Issue 35 -Inundation
Issue 34 -Colombia: Local Hiring Requirement for O&G Industry
Issue 33 -Mature and Frontier Mining Geographies: Where does Greater Risk (and Reward) Reside?
Issue 32 -Local Content in Mining: Increasing Expectations and Potential Solutions
Issue 31 -Fast Money Beware: Non-Technical Risk Due Diligence
Issue 30 -Social and Environmental Performance - Considerations for Difficult Commodity Price Environments
Issue 29 -A Window into the Opposing View - Stakeholder Concerns about Oil and Gas in Mexico
Issue 28 -Why Non-Technical Risks Matter to the Mexican Apertura
Issue 27 -Equator Principles:Drivers of Sustainability in the Oil and Gas Industry?
Issue 26 -The Transparency Tightrope: Examining UNEP’s New Access to Information Policy
Issue 25 -July 2014: Bouston
Issue 24 - July 2014: Land Tenure and Property Rights - Where Legal Compliance May Not Be Enough
Issue 23 - May 2014: 3 Things I Learned in Mexico - Non-technical Risks in the Oil Industry
Issue 22 - April 2014: Capacity Building on Stakeholder Engagement
Issue 21 - March 2014: Above-ground Facilities and Stakeholder Engagement: Deploying the 'CAC'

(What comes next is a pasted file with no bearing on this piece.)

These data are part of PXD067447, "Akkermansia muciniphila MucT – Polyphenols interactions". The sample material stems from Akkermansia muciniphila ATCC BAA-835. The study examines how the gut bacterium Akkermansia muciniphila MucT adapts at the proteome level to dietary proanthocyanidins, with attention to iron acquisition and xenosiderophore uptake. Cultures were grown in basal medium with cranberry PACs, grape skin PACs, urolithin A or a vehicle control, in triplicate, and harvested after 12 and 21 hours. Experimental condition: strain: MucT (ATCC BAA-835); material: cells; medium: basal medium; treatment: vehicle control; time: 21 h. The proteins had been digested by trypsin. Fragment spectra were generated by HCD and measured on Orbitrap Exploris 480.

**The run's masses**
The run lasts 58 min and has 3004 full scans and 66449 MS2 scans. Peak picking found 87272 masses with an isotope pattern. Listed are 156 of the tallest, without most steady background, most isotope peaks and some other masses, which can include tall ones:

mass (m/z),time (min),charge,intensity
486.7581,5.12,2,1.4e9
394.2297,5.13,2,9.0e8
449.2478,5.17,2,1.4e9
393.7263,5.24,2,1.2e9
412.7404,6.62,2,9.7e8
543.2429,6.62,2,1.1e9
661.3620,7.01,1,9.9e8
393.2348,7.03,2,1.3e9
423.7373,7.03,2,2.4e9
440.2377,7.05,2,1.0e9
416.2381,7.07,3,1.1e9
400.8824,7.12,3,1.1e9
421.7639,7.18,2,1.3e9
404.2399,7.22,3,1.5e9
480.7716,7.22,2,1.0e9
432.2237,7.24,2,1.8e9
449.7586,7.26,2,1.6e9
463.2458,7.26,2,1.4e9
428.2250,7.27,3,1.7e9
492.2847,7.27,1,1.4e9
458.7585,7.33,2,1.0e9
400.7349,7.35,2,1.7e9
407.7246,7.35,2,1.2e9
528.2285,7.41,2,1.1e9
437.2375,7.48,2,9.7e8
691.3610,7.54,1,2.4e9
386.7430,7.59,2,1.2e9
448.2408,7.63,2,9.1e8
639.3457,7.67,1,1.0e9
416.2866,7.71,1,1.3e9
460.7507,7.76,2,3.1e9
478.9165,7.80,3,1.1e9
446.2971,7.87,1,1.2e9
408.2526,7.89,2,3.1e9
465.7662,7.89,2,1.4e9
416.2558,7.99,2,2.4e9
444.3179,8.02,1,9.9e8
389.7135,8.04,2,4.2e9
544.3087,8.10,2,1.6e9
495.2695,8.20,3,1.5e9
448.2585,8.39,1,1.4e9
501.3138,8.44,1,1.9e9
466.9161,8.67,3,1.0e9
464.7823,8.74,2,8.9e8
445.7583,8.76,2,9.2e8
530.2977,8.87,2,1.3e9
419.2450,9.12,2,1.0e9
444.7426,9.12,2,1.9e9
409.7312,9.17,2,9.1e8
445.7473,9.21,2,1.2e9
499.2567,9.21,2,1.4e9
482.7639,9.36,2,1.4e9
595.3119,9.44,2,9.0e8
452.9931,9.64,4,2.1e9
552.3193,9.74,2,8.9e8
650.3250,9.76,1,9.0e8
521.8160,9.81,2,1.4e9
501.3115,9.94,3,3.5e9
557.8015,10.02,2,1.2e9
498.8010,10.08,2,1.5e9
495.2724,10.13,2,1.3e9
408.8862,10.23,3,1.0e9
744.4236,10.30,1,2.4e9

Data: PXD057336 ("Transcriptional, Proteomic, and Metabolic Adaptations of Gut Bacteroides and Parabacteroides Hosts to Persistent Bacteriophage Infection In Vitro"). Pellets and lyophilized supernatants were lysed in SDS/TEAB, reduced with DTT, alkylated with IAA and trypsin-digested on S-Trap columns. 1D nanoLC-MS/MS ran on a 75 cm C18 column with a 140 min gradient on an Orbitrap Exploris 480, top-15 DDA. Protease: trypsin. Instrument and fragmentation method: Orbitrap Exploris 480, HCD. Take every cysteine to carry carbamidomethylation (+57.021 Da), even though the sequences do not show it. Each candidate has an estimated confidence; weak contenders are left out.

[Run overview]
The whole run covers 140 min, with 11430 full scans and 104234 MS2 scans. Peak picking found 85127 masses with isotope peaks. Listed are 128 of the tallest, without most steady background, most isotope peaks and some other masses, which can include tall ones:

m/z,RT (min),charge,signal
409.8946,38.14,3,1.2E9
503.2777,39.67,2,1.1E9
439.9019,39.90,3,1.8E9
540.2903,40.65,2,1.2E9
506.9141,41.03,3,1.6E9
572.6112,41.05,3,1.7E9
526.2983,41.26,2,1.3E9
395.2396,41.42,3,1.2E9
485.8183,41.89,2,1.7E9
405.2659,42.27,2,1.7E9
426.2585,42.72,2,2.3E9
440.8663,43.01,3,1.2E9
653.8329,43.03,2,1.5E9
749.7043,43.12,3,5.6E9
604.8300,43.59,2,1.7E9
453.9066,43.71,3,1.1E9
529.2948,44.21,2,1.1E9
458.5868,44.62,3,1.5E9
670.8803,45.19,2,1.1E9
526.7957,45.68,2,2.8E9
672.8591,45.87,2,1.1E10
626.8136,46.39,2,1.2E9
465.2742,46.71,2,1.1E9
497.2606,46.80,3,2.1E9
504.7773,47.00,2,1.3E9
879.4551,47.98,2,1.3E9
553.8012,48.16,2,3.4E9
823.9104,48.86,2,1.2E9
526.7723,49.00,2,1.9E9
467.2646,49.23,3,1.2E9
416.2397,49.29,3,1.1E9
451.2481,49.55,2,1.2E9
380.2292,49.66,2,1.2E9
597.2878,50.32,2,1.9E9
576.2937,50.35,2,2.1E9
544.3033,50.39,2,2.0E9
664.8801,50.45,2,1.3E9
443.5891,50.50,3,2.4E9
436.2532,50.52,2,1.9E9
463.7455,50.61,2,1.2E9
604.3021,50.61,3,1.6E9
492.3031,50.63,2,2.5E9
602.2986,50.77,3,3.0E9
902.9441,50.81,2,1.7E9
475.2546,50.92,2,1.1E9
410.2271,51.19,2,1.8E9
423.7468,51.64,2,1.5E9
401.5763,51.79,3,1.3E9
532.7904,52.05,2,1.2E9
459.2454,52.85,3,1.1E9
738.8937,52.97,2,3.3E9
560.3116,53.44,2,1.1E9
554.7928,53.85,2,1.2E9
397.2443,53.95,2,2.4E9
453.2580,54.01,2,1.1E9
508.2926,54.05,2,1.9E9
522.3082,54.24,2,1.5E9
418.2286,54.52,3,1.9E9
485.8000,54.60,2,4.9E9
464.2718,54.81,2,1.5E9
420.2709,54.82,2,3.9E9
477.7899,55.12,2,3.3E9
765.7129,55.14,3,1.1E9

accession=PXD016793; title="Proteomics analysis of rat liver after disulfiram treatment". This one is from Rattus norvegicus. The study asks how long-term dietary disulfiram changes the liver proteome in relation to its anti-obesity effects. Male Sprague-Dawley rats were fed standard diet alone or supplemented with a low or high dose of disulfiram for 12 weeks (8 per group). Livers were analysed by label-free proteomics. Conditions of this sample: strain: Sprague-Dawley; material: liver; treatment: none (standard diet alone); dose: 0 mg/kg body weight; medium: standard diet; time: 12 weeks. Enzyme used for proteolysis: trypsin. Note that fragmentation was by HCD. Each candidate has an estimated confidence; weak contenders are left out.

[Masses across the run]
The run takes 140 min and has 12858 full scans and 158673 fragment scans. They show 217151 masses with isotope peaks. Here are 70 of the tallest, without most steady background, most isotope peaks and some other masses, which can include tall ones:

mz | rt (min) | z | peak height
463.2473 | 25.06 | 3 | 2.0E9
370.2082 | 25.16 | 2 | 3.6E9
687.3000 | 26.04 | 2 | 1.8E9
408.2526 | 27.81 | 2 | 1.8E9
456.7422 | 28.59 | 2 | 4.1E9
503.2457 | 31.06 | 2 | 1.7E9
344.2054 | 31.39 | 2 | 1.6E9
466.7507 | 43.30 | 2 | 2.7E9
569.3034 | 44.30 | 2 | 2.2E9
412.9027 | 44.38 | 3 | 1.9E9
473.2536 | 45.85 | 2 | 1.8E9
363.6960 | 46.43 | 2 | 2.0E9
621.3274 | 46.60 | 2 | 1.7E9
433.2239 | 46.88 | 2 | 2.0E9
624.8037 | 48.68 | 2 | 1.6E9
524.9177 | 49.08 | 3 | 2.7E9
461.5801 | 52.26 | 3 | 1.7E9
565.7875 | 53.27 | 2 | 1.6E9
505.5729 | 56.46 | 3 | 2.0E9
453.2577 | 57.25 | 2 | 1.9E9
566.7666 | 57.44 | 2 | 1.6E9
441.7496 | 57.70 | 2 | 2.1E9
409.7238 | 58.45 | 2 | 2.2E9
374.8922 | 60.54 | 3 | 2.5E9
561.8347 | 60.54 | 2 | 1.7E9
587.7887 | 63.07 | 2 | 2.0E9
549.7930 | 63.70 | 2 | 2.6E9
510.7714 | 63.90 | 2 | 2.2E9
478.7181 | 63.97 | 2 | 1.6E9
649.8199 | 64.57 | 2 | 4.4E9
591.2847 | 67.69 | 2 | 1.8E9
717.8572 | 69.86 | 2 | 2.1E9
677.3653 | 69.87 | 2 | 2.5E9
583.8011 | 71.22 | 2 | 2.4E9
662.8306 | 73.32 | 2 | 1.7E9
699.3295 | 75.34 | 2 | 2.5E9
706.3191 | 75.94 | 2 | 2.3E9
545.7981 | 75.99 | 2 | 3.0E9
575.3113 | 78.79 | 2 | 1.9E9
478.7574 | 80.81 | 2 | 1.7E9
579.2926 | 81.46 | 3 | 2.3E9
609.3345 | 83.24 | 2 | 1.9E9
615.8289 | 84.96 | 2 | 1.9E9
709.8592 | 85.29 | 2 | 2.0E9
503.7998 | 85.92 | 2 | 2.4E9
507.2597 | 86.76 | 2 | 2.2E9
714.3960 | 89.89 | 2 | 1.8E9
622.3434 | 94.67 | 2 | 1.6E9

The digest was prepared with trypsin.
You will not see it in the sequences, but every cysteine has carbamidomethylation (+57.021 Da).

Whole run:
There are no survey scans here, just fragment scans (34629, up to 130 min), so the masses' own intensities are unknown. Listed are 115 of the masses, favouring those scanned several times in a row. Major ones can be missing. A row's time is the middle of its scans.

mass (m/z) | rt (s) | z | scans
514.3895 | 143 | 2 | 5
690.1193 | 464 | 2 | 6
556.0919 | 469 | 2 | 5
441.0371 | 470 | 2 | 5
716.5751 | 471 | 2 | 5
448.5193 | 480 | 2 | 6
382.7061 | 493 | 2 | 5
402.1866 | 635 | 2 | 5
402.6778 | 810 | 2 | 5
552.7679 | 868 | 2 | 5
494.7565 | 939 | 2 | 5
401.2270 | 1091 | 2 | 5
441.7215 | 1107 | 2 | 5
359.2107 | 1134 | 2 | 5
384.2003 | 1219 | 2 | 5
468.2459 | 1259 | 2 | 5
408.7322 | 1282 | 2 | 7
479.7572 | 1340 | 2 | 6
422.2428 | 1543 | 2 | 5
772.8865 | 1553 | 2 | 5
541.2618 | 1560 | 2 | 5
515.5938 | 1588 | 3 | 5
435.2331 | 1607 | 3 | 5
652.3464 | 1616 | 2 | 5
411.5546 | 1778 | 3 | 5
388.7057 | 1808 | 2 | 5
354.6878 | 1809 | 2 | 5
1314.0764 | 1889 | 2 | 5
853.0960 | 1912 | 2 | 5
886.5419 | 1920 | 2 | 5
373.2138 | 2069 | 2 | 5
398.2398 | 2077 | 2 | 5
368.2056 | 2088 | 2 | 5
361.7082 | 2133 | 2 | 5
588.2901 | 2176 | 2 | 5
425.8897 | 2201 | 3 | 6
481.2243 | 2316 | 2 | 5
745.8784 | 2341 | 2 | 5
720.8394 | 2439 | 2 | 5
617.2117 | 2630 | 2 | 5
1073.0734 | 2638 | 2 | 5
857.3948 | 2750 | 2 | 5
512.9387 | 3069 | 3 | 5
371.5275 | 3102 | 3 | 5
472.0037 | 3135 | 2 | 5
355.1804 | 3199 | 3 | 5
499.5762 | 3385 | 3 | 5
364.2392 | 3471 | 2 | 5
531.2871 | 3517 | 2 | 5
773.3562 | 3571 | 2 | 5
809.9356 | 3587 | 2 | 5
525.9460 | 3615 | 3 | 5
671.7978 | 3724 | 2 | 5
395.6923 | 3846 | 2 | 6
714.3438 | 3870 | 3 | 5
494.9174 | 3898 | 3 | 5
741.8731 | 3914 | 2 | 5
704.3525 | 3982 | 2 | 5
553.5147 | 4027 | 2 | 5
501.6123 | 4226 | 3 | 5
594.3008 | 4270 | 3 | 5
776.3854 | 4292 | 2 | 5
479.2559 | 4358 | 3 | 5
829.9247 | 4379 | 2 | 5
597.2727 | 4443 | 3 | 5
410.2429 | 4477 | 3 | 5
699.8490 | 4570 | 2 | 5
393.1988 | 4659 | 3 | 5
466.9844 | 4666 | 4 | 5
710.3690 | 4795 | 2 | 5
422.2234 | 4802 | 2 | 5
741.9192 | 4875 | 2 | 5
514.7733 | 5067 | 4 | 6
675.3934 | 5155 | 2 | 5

Issue 20 - March 2014: A Starting Point for Shared Equity
Issue 19 - March 2014: What It Takes to Run a Great Consulting Firm
Issue 18 - February 2014: Considering Human Rights - Trends and Lessons in Oil and Gas Impact Assessments
Issue 17 - June 2013: Managing Environmental Health in International Development Projects
Issue 16 - January 2013: Integrating Environmental and Social Performance throughout the Project Lifecycle
Issue 15 - January 2013: The State of Shale Play in 2013
Issue 14 - August 2012: Building Environmental and Social Governance in Host Countries
Issue 13 - May 2012: Human Rights and Business: A New Era
Issue 12 - February 2012: Extractive Industries Confront Pressure for Greater Transparency
Issue 11 - January 2012: Key Updates to the IFC Sustainability Policy and Performance Standards
Issue 10 - June 2011: Oil & Gas and NGOs: New Rules of Engagement?
Issue 9 - February 2010: Annual Study of Sustainable Development Priorities
Issue 8 - January 2009: Annual Study of Sustainable Development Priorities
Issue 7 - May 2008: Top Ten Lessons Learned About Health Impact Assessment
Issue 6 - January 2008: Annual Study of Sustainable Development Priorities
Issue 5 - September 2007: Results of web forum with our International Partners
Issue 4 - January 2007: Annual Study of Sustainable Development Priorities
Issue 3 - May 2006: Suggestions and tips for safe international travel
Issue 2 - January 2006: Annual Study of Sustainable Development Priorities
Issue 1 - November 2005: The Top 10 “unspoken" criteria for determining the success of EIAs